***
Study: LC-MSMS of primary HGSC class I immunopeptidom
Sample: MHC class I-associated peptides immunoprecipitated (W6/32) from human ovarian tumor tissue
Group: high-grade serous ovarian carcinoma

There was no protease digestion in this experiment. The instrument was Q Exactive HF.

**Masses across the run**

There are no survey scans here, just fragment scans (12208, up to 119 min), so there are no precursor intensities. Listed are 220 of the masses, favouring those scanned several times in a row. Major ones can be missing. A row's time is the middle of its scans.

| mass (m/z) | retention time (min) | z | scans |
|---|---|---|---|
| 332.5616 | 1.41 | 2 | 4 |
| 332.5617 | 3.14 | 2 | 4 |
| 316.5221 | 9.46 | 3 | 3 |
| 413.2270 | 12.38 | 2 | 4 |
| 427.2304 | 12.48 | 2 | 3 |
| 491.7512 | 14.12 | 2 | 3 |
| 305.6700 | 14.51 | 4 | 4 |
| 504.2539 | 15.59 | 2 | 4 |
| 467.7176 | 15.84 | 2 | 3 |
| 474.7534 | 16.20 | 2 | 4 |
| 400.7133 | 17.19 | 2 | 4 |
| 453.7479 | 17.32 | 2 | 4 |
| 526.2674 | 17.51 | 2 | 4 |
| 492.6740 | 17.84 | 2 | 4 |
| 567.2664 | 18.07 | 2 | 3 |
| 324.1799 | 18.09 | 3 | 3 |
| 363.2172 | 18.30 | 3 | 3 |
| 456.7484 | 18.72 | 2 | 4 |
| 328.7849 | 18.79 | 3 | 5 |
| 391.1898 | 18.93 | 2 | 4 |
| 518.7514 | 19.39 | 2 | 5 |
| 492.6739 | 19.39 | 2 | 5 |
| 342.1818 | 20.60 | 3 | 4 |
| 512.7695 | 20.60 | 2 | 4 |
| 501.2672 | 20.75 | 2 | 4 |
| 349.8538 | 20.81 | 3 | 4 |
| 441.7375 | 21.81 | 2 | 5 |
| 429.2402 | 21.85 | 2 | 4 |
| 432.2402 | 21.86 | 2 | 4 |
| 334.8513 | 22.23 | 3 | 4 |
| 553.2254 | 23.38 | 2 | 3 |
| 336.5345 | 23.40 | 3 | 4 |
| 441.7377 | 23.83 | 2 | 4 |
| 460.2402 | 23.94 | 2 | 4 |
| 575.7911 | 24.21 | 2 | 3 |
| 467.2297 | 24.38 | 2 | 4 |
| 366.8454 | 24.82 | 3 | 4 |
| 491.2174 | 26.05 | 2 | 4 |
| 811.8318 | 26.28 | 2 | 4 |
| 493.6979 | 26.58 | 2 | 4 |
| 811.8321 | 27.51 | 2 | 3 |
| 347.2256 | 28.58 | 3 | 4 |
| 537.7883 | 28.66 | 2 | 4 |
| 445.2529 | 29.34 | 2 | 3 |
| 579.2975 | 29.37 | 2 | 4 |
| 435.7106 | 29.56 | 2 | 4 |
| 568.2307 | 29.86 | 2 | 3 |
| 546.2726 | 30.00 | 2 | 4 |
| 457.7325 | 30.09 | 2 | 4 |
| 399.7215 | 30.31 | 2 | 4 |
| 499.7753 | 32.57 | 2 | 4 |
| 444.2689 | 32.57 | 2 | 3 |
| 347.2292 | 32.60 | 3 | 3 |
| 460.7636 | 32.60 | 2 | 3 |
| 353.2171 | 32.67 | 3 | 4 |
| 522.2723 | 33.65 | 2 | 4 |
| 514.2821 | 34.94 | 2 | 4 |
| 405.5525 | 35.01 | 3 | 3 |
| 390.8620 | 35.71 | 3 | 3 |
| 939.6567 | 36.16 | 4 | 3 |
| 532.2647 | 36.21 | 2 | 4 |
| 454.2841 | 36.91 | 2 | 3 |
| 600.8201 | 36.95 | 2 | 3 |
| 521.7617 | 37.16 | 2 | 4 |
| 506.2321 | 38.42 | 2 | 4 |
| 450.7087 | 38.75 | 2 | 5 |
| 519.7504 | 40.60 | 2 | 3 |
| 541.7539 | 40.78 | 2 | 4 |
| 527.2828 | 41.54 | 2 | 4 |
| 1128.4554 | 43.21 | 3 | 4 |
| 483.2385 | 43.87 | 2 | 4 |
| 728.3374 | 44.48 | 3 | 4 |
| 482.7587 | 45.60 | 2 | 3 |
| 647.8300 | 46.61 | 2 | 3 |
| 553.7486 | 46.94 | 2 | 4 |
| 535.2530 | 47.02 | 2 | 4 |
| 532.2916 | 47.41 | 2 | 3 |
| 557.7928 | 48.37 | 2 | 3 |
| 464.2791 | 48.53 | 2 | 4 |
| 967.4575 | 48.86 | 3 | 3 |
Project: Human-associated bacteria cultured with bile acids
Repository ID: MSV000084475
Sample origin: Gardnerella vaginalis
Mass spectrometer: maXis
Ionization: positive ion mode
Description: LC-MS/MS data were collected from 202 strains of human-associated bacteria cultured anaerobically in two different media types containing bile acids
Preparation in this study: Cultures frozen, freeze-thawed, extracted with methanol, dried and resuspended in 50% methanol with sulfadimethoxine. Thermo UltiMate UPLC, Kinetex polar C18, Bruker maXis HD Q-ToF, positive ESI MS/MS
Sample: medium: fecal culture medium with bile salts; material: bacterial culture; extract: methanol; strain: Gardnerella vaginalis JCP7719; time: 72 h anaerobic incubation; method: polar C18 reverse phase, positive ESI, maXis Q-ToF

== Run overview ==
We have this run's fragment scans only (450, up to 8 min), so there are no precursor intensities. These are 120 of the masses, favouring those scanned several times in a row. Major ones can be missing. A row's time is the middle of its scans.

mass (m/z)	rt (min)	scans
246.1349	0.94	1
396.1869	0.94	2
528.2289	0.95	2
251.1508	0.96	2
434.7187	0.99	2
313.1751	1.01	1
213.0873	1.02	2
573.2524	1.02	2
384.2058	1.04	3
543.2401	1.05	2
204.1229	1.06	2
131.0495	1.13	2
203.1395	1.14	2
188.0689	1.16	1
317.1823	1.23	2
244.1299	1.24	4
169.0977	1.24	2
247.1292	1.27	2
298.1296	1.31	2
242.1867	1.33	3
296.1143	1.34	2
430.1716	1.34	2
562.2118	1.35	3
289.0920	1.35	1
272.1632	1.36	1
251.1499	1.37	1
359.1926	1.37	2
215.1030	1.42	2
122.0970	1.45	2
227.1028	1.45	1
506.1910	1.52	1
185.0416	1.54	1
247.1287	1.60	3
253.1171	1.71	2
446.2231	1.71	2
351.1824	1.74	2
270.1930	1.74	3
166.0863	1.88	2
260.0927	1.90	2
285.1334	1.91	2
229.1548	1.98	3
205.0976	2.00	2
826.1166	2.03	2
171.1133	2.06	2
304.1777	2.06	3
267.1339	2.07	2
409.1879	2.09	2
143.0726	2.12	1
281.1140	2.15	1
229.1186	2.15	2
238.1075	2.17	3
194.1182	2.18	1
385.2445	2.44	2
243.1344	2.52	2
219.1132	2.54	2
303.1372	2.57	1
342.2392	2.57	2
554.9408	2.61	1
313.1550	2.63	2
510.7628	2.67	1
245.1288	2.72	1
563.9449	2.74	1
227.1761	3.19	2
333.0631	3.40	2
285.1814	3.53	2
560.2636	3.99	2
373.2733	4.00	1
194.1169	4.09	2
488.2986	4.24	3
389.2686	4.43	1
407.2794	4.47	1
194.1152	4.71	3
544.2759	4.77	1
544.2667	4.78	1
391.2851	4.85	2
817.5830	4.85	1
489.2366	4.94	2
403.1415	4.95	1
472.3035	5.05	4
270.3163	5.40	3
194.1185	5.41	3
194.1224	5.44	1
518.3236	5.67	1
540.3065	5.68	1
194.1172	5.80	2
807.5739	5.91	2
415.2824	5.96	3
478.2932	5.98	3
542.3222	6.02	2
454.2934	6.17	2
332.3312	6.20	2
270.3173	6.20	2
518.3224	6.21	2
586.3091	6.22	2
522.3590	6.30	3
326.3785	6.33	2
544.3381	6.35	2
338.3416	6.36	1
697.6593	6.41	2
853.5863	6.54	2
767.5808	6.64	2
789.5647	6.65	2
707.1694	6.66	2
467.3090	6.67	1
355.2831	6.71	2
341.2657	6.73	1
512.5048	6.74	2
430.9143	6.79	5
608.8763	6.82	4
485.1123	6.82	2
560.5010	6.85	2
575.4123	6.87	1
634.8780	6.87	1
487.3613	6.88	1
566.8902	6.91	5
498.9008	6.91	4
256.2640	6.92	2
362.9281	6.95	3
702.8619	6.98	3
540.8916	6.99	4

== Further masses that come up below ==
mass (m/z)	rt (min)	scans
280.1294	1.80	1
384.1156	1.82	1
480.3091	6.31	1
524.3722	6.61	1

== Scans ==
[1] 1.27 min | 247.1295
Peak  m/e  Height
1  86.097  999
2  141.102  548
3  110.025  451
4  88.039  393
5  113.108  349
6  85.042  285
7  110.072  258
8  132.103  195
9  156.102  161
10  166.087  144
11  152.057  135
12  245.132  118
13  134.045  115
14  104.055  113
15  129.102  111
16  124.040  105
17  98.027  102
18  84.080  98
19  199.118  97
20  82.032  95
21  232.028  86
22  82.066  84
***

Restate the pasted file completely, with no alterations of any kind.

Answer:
Study: LC-MSMS of primary HGSC class I immunopeptidom
Sample: MHC class I-associated peptides immunoprecipitated (W6/32) from human ovarian tumor tissue
Group: high-grade serous ovarian carcinoma

There was no protease digestion in this experiment. The instrument was Q Exactive HF.

**Masses across the run**

There are no survey scans here, just fragment scans (12208, up to 119 min), so there are no precursor intensities. Listed are 220 of the masses, favouring those scanned several times in a row. Major ones can be missing. A row's time is the middle of its scans.

| mass (m/z) | retention time (min) | z | scans |
|---|---|---|---|
| 332.5616 | 1.41 | 2 | 4 |
| 332.5617 | 3.14 | 2 | 4 |
| 316.5221 | 9.46 | 3 | 3 |
| 413.2270 | 12.38 | 2 | 4 |
| 427.2304 | 12.48 | 2 | 3 |
| 491.7512 | 14.12 | 2 | 3 |
| 305.6700 | 14.51 | 4 | 4 |
| 504.2539 | 15.59 | 2 | 4 |
| 467.7176 | 15.84 | 2 | 3 |
| 474.7534 | 16.20 | 2 | 4 |
| 400.7133 | 17.19 | 2 | 4 |
| 453.7479 | 17.32 | 2 | 4 |
| 526.2674 | 17.51 | 2 | 4 |
| 492.6740 | 17.84 | 2 | 4 |
| 567.2664 | 18.07 | 2 | 3 |
| 324.1799 | 18.09 | 3 | 3 |
| 363.2172 | 18.30 | 3 | 3 |
| 456.7484 | 18.72 | 2 | 4 |
| 328.7849 | 18.79 | 3 | 5 |
| 391.1898 | 18.93 | 2 | 4 |
| 518.7514 | 19.39 | 2 | 5 |
| 492.6739 | 19.39 | 2 | 5 |
| 342.1818 | 20.60 | 3 | 4 |
| 512.7695 | 20.60 | 2 | 4 |
| 501.2672 | 20.75 | 2 | 4 |
| 349.8538 | 20.81 | 3 | 4 |
| 441.7375 | 21.81 | 2 | 5 |
| 429.2402 | 21.85 | 2 | 4 |
| 432.2402 | 21.86 | 2 | 4 |
| 334.8513 | 22.23 | 3 | 4 |
| 553.2254 | 23.38 | 2 | 3 |
| 336.5345 | 23.40 | 3 | 4 |
| 441.7377 | 23.83 | 2 | 4 |
| 460.2402 | 23.94 | 2 | 4 |
| 575.7911 | 24.21 | 2 | 3 |
| 467.2297 | 24.38 | 2 | 4 |
| 366.8454 | 24.82 | 3 | 4 |
| 491.2174 | 26.05 | 2 | 4 |
| 811.8318 | 26.28 | 2 | 4 |
| 493.6979 | 26.58 | 2 | 4 |
| 811.8321 | 27.51 | 2 | 3 |
| 347.2256 | 28.58 | 3 | 4 |
| 537.7883 | 28.66 | 2 | 4 |
| 445.2529 | 29.34 | 2 | 3 |
| 579.2975 | 29.37 | 2 | 4 |
| 435.7106 | 29.56 | 2 | 4 |
| 568.2307 | 29.86 | 2 | 3 |
| 546.2726 | 30.00 | 2 | 4 |
| 457.7325 | 30.09 | 2 | 4 |
| 399.7215 | 30.31 | 2 | 4 |
| 499.7753 | 32.57 | 2 | 4 |
| 444.2689 | 32.57 | 2 | 3 |
| 347.2292 | 32.60 | 3 | 3 |
| 460.7636 | 32.60 | 2 | 3 |
| 353.2171 | 32.67 | 3 | 4 |
| 522.2723 | 33.65 | 2 | 4 |
| 514.2821 | 34.94 | 2 | 4 |
| 405.5525 | 35.01 | 3 | 3 |
| 390.8620 | 35.71 | 3 | 3 |
| 939.6567 | 36.16 | 4 | 3 |
| 532.2647 | 36.21 | 2 | 4 |
| 454.2841 | 36.91 | 2 | 3 |
| 600.8201 | 36.95 | 2 | 3 |
| 521.7617 | 37.16 | 2 | 4 |
| 506.2321 | 38.42 | 2 | 4 |
| 450.7087 | 38.75 | 2 | 5 |
| 519.7504 | 40.60 | 2 | 3 |
| 541.7539 | 40.78 | 2 | 4 |
| 527.2828 | 41.54 | 2 | 4 |
| 1128.4554 | 43.21 | 3 | 4 |
| 483.2385 | 43.87 | 2 | 4 |
| 728.3374 | 44.48 | 3 | 4 |
| 482.7587 | 45.60 | 2 | 3 |
| 647.8300 | 46.61 | 2 | 3 |
| 553.7486 | 46.94 | 2 | 4 |
| 535.2530 | 47.02 | 2 | 4 |
| 532.2916 | 47.41 | 2 | 3 |
| 557.7928 | 48.37 | 2 | 3 |
| 464.2791 | 48.53 | 2 | 4 |
| 967.4575 | 48.86 | 3 | 3 |
Project: Human-associated bacteria cultured with bile acids
Repository ID: MSV000084475
Sample origin: Gardnerella vaginalis
Mass spectrometer: maXis
Ionization: positive ion mode
Description: LC-MS/MS data were collected from 202 strains of human-associated bacteria cultured anaerobically in two different media types containing bile acids
Preparation in this study: Cultures frozen, freeze-thawed, extracted with methanol, dried and resuspended in 50% methanol with sulfadimethoxine. Thermo UltiMate UPLC, Kinetex polar C18, Bruker maXis HD Q-ToF, positive ESI MS/MS
Sample: medium: fecal culture medium with bile salts; material: bacterial culture; extract: methanol; strain: Gardnerella vaginalis JCP7719; time: 72 h anaerobic incubation; method: polar C18 reverse phase, positive ESI, maXis Q-ToF

== Run overview ==
We have this run's fragment scans only (450, up to 8 min), so there are no precursor intensities. These are 120 of the masses, favouring those scanned several times in a row. Major ones can be missing. A row's time is the middle of its scans.

mass (m/z)	rt (min)	scans
246.1349	0.94	1
396.1869	0.94	2
528.2289	0.95	2
251.1508	0.96	2
434.7187	0.99	2
313.1751	1.01	1
213.0873	1.02	2
573.2524	1.02	2
384.2058	1.04	3
543.2401	1.05	2
204.1229	1.06	2
131.0495	1.13	2
203.1395	1.14	2
188.0689	1.16	1
317.1823	1.23	2
244.1299	1.24	4
169.0977	1.24	2
247.1292	1.27	2
298.1296	1.31	2
242.1867	1.33	3
296.1143	1.34	2
430.1716	1.34	2
562.2118	1.35	3
289.0920	1.35	1
272.1632	1.36	1
251.1499	1.37	1
359.1926	1.37	2
215.1030	1.42	2
122.0970	1.45	2
227.1028	1.45	1
506.1910	1.52	1
185.0416	1.54	1
247.1287	1.60	3
253.1171	1.71	2
446.2231	1.71	2
351.1824	1.74	2
270.1930	1.74	3
166.0863	1.88	2
260.0927	1.90	2
285.1334	1.91	2
229.1548	1.98	3
205.0976	2.00	2
826.1166	2.03	2
171.1133	2.06	2
304.1777	2.06	3
267.1339	2.07	2
409.1879	2.09	2
143.0726	2.12	1
281.1140	2.15	1
229.1186	2.15	2
238.1075	2.17	3
194.1182	2.18	1
385.2445	2.44	2
243.1344	2.52	2
219.1132	2.54	2
303.1372	2.57	1
342.2392	2.57	2
554.9408	2.61	1
313.1550	2.63	2
510.7628	2.67	1
245.1288	2.72	1
563.9449	2.74	1
227.1761	3.19	2
333.0631	3.40	2
285.1814	3.53	2
560.2636	3.99	2
373.2733	4.00	1
194.1169	4.09	2
488.2986	4.24	3
389.2686	4.43	1
407.2794	4.47	1
194.1152	4.71	3
544.2759	4.77	1
544.2667	4.78	1
391.2851	4.85	2
817.5830	4.85	1
489.2366	4.94	2
403.1415	4.95	1
472.3035	5.05	4
270.3163	5.40	3
194.1185	5.41	3
194.1224	5.44	1
518.3236	5.67	1
540.3065	5.68	1
194.1172	5.80	2
807.5739	5.91	2
415.2824	5.96	3
478.2932	5.98	3
542.3222	6.02	2
454.2934	6.17	2
332.3312	6.20	2
270.3173	6.20	2
518.3224	6.21	2
586.3091	6.22	2
522.3590	6.30	3
326.3785	6.33	2
544.3381	6.35	2
338.3416	6.36	1
697.6593	6.41	2
853.5863	6.54	2
767.5808	6.64	2
789.5647	6.65	2
707.1694	6.66	2
467.3090	6.67	1
355.2831	6.71	2
341.2657	6.73	1
512.5048	6.74	2
430.9143	6.79	5
608.8763	6.82	4
485.1123	6.82	2
560.5010	6.85	2
575.4123	6.87	1
634.8780	6.87	1
487.3613	6.88	1
566.8902	6.91	5
498.9008	6.91	4
256.2640	6.92	2
362.9281	6.95	3
702.8619	6.98	3
540.8916	6.99	4

== Further masses that come up below ==
mass (m/z)	rt (min)	scans
280.1294	1.80	1
384.1156	1.82	1
480.3091	6.31	1
524.3722	6.61	1

== Scans ==
[1] 1.27 min | 247.1295
Peak  m/e  Height
1  86.097  999
2  141.102  548
3  110.025  451
4  88.039  393
5  113.108  349
6  85.042  285
7  110.072  258
8  132.103  195
9  156.102  161
10  166.087  144
11  152.057  135
12  245.132  118
13  134.045  115
14  104.055  113
15  129.102  111
16  124.040  105
17  98.027  102
18  84.080  98
19  199.118  97
20  82.032  95
21  232.028  86
22  82.066  84